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Choosing the Right Lawn Mower

A homeowner will typically mow the lawn up to 30 times each season. With so much effort spent to keep the yard tidy, selecting the right lawn mower for your lawn and your lifestyle is essential.

Many new features and innovations make it easier than ever to choose the right mower for the job. Mower decks mulch grass much more effectively than past models, while safety controls can stop the blades and keep the engine running. Battery-powered mowers are becoming more popular with newer innovations, yet gas mowers still tend to be the preferred choice.

You know it's time for a new mower when your current machine is hard to start, inefficient, or lets off a lot of fumes.

The Right Lawn Mower for Your Needs

UNDERSTAND YOUR NEEDS

  1. How large is your lawn?
  2. How much effort do you want to put into mowing the lawn?
  3. Would an electric start be preferable over a traditional pull-cord?
  4. Is noise and exhaust a problem for you or your neighbourhood?
  5. How much storage space is available for a mower?

Types of Lawn Mowers

There are many different types of lawn mowers to choose from, each with their own unique features. The model you select should be based on your ability and lawn needs.

Gas lawn mower

The popular gas lawn mower allows you to cut up to 5,000 square feet with superior power on all types of terrain. While gas mowers demand more maintenance than any other type of mower, an annual tune-up will keep the mower working effectively. The oil needs to be changed regularly, and fuel additives can be added once the fuel tank is drained and refilled every year. Items such as the spark plugs and air filters need to be changed as well. Gas engines are either two-stroke or four-stroke, but the four-stroke is the more common variation.

Two-stroke engines are advisable for users who need the greatest level of power due to lawn size or uneven terrain. Self-propelled models are helpful if mowing is overly laborious with a standard push model. Most gas mowers have mulching blades and electric start options. Gas mowers also need more floor storage space than other types of mowers.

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Cordless lawn mower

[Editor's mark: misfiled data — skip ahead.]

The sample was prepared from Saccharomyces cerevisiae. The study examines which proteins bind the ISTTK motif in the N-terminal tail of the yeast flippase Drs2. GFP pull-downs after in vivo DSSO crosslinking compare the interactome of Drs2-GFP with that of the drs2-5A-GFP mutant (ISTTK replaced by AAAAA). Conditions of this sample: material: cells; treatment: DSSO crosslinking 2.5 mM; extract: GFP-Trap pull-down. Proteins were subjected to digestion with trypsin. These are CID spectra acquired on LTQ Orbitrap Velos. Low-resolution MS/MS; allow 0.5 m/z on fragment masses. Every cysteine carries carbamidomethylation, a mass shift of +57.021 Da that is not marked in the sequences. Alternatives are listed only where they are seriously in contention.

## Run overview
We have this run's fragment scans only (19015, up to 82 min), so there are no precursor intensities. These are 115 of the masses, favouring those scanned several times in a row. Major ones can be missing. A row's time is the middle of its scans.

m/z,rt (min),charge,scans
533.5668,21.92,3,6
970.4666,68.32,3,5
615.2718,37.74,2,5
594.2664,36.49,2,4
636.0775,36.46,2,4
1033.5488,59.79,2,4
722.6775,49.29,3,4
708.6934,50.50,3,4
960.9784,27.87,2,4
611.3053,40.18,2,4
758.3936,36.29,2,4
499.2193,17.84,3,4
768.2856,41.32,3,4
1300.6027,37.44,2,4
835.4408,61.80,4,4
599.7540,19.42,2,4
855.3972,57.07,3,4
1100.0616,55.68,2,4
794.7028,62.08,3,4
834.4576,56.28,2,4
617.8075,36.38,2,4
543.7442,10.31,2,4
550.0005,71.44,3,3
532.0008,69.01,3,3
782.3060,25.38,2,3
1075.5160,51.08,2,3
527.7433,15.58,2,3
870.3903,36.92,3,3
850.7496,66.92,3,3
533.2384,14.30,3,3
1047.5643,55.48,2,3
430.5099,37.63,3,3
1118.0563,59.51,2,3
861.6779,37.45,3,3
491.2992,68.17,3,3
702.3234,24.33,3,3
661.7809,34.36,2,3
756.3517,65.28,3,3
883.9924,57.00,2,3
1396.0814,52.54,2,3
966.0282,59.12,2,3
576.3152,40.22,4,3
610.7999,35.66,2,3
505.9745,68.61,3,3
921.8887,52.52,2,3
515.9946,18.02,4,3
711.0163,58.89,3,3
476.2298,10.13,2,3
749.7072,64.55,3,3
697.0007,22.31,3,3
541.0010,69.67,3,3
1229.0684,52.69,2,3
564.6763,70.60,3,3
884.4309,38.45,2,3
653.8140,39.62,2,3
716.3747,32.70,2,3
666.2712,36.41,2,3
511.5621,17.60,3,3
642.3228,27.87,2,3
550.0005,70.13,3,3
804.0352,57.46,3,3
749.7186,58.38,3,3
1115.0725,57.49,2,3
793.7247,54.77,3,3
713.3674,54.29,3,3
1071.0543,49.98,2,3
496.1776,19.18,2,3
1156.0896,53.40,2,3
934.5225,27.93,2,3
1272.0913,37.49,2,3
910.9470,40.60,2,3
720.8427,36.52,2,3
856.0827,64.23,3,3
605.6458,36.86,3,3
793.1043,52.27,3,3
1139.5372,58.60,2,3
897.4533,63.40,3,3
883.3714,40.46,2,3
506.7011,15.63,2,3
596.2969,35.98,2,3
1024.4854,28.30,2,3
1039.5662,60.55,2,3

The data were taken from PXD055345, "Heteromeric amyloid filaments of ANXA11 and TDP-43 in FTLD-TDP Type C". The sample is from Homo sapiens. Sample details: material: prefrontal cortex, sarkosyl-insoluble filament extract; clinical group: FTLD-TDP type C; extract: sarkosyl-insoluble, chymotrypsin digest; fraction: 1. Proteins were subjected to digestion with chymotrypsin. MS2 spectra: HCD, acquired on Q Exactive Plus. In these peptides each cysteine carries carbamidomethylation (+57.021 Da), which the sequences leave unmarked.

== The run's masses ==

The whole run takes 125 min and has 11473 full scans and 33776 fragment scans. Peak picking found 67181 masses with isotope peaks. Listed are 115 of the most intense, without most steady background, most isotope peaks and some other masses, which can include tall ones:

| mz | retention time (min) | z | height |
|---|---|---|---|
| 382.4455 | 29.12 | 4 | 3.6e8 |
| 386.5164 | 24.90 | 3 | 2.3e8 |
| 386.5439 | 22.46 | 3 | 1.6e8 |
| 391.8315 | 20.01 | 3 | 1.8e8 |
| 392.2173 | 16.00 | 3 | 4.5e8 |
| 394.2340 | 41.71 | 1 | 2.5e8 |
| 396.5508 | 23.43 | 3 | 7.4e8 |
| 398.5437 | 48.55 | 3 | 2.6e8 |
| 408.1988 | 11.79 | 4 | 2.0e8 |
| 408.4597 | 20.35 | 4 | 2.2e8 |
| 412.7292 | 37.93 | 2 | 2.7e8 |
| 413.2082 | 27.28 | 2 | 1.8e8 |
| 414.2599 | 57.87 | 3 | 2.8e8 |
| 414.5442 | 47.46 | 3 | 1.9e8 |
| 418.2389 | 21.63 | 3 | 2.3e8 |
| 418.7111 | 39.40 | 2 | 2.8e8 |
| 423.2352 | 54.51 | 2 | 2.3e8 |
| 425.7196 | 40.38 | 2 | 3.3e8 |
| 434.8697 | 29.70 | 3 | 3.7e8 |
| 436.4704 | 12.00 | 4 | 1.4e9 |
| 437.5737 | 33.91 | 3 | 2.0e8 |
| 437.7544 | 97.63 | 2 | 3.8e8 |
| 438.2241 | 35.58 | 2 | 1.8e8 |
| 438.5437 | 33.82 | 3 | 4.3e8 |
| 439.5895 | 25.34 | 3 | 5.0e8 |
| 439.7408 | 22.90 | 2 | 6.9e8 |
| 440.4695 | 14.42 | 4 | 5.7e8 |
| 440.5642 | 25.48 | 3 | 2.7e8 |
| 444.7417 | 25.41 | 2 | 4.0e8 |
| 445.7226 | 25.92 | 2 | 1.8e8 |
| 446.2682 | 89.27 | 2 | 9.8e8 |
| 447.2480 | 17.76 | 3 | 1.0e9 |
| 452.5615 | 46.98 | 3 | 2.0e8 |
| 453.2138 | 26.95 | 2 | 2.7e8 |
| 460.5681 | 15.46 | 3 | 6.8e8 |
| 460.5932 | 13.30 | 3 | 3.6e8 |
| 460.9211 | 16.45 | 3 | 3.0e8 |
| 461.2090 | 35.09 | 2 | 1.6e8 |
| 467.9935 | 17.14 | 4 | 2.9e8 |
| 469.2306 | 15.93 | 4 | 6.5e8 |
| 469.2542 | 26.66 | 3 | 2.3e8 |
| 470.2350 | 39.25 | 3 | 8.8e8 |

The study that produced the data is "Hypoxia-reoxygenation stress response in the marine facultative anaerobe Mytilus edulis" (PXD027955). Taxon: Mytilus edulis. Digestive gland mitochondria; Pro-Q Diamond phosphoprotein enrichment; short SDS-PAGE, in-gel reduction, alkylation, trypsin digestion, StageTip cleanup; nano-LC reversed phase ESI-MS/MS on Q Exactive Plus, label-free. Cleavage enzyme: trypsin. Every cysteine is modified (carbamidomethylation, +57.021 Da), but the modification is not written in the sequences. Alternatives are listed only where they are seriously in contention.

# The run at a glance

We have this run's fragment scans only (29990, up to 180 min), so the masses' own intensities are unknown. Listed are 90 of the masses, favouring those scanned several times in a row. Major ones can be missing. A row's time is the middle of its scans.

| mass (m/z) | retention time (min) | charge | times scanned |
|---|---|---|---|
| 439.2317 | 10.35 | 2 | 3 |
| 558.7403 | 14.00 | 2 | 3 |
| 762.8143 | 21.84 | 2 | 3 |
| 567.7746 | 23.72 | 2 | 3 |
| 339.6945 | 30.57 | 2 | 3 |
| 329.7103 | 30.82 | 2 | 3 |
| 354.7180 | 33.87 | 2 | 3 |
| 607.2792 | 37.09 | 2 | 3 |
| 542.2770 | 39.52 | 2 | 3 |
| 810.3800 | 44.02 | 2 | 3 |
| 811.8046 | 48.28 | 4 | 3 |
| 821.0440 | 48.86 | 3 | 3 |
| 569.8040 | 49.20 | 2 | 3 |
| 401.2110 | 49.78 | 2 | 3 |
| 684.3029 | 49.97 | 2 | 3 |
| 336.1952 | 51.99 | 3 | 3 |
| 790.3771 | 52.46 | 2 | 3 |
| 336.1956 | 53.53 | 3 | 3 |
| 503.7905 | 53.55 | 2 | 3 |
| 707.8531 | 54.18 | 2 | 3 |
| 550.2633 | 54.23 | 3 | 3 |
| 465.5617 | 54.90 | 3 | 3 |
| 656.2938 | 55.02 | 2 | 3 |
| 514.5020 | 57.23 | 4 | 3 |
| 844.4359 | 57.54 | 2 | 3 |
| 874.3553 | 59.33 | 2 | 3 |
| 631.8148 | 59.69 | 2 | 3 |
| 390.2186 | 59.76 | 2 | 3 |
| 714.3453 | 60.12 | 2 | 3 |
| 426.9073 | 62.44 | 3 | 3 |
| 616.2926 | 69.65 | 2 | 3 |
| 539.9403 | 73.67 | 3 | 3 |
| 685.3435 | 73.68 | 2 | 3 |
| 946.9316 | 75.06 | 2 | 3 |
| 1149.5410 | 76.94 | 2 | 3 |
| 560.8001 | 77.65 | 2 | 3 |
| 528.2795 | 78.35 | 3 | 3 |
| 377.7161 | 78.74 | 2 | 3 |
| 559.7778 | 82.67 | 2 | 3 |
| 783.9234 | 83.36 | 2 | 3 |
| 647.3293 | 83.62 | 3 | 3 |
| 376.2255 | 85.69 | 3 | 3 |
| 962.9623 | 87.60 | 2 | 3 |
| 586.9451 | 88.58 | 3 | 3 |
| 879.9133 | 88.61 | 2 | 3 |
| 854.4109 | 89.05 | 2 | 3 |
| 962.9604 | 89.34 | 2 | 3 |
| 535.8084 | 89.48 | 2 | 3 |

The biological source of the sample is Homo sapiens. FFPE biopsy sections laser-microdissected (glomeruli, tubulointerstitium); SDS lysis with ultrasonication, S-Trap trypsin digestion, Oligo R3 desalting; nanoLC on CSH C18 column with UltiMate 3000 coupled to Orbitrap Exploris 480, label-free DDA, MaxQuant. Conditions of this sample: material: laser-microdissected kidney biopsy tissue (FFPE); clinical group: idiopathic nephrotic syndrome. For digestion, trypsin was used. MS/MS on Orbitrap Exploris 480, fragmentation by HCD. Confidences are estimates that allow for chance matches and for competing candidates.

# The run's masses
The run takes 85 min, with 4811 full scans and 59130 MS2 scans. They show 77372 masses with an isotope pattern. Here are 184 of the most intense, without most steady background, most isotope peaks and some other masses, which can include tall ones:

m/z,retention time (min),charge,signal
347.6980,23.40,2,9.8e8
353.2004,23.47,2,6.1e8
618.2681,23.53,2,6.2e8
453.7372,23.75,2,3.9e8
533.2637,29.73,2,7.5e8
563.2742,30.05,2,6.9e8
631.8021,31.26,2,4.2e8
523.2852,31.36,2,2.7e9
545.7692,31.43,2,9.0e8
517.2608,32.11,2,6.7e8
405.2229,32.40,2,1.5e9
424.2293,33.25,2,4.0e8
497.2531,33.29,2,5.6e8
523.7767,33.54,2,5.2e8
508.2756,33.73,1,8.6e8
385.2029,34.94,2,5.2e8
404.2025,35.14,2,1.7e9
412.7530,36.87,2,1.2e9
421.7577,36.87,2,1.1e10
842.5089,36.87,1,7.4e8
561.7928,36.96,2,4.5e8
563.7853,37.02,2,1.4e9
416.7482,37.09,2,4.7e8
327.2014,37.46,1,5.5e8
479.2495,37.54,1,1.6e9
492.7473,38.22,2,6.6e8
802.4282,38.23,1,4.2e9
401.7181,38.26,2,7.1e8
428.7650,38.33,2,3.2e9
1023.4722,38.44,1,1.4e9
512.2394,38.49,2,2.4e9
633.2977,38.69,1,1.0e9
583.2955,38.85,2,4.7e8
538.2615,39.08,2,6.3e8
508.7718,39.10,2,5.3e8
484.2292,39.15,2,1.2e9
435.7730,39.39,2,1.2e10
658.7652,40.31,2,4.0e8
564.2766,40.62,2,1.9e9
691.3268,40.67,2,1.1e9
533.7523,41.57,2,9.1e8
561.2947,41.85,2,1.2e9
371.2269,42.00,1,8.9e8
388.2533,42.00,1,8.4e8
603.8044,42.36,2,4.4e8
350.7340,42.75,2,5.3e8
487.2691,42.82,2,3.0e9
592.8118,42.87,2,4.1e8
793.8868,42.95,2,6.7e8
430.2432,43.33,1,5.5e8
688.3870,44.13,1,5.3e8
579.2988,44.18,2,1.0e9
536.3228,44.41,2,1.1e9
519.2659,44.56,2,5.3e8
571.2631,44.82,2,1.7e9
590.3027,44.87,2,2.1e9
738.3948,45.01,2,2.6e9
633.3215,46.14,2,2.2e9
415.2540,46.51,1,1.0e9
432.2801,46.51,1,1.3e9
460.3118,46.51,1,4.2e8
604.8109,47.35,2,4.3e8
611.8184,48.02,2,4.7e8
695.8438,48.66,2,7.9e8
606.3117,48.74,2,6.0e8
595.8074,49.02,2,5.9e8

The battery-powered cordless lawn mower is recommended for lawns 5,000 square feet and under. Many of the same options available for gas mowers are available for cordless lawn mowers, and all electric mowers come with electric starters. While the size of the hood and motor vary like those of gas mowers, the electric engine does not require oil, gas, or annual engine and motor maintenance.

Additional features may include LED battery power level indicators and on/off charging board options. Most often, electric models are selected because of the elimination of noise and emissions.

Depending on the brand and model, batteries are expected to last for about 30 to 60 minutes. Newer technologies allow for a full charge in as little as 60 minutes, up to a few hours. Extra batteries may be needed to ensure that the task can be completed without recharging. Most brands now offer full battery platforms, with batteries that are compatible with all the outdoor tools of the same voltage and brand.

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Corded electric lawn mower

The corded electric lawn mower is an option that provides continuous electrical power. At the same time, however, it is limited to the length of the extension cord. Therefore, corded electric mowers are recommended for lawns under 5,000 square feet. 

Blades and sizes of motors are usually equal or smaller than options available for gas and cordless mowers. Electric mowers are lightweight and are simple to store with the option of hanging them on a garage wall hook. Like the battery-powered models, corded electric mowers are also quiet, require no mechanical maintenance, and produce no emissions.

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Push-reel lawn mower

The push-reel lawn mower is recommended for lawns no larger than 2,000 square feet.  The homeowner who finds value in a push-reel has a small lawn and the ability to mow frequently as long grass cannot be cut with manual mowers. Push-reel mowers are environmentally friendly, use no fuel, are lightweight, quiet, long-lasting, and have blades that need sharpening every few years. Nonetheless, the cutting efficiency is greatly limited.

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Lawn tractor

Lawns larger than half an acre (21,780 sq. ft.) will require the speed and power of a lawn tractor. This will save you a lot of time and physical exertion when cutting grass, without sacrificing the quality of the cut. Generally, you will want to look for a deck size of up to 42 inches if your lawn is smaller than an acre (43,560 sq. ft.), and greater than 42 inches if it is bigger than an acre. When it comes to horsepower, a stronger engine (from 19 to 23 HP), is a better choice for those who cut their lawns infrequently, as it will have an easier time with taller grass.

Features like automatic transmission and cruise control will allow the tractor to do most of the work for you, while manual transmission will give you more control over the engine. Other features you should consider when looking for a lawn tractor include pulling capability (for aerators and tow-behind carts) and zero-turn capability for optimum manoeuvring.  A lawn tractor with an overhead valve engine will also help control emissions.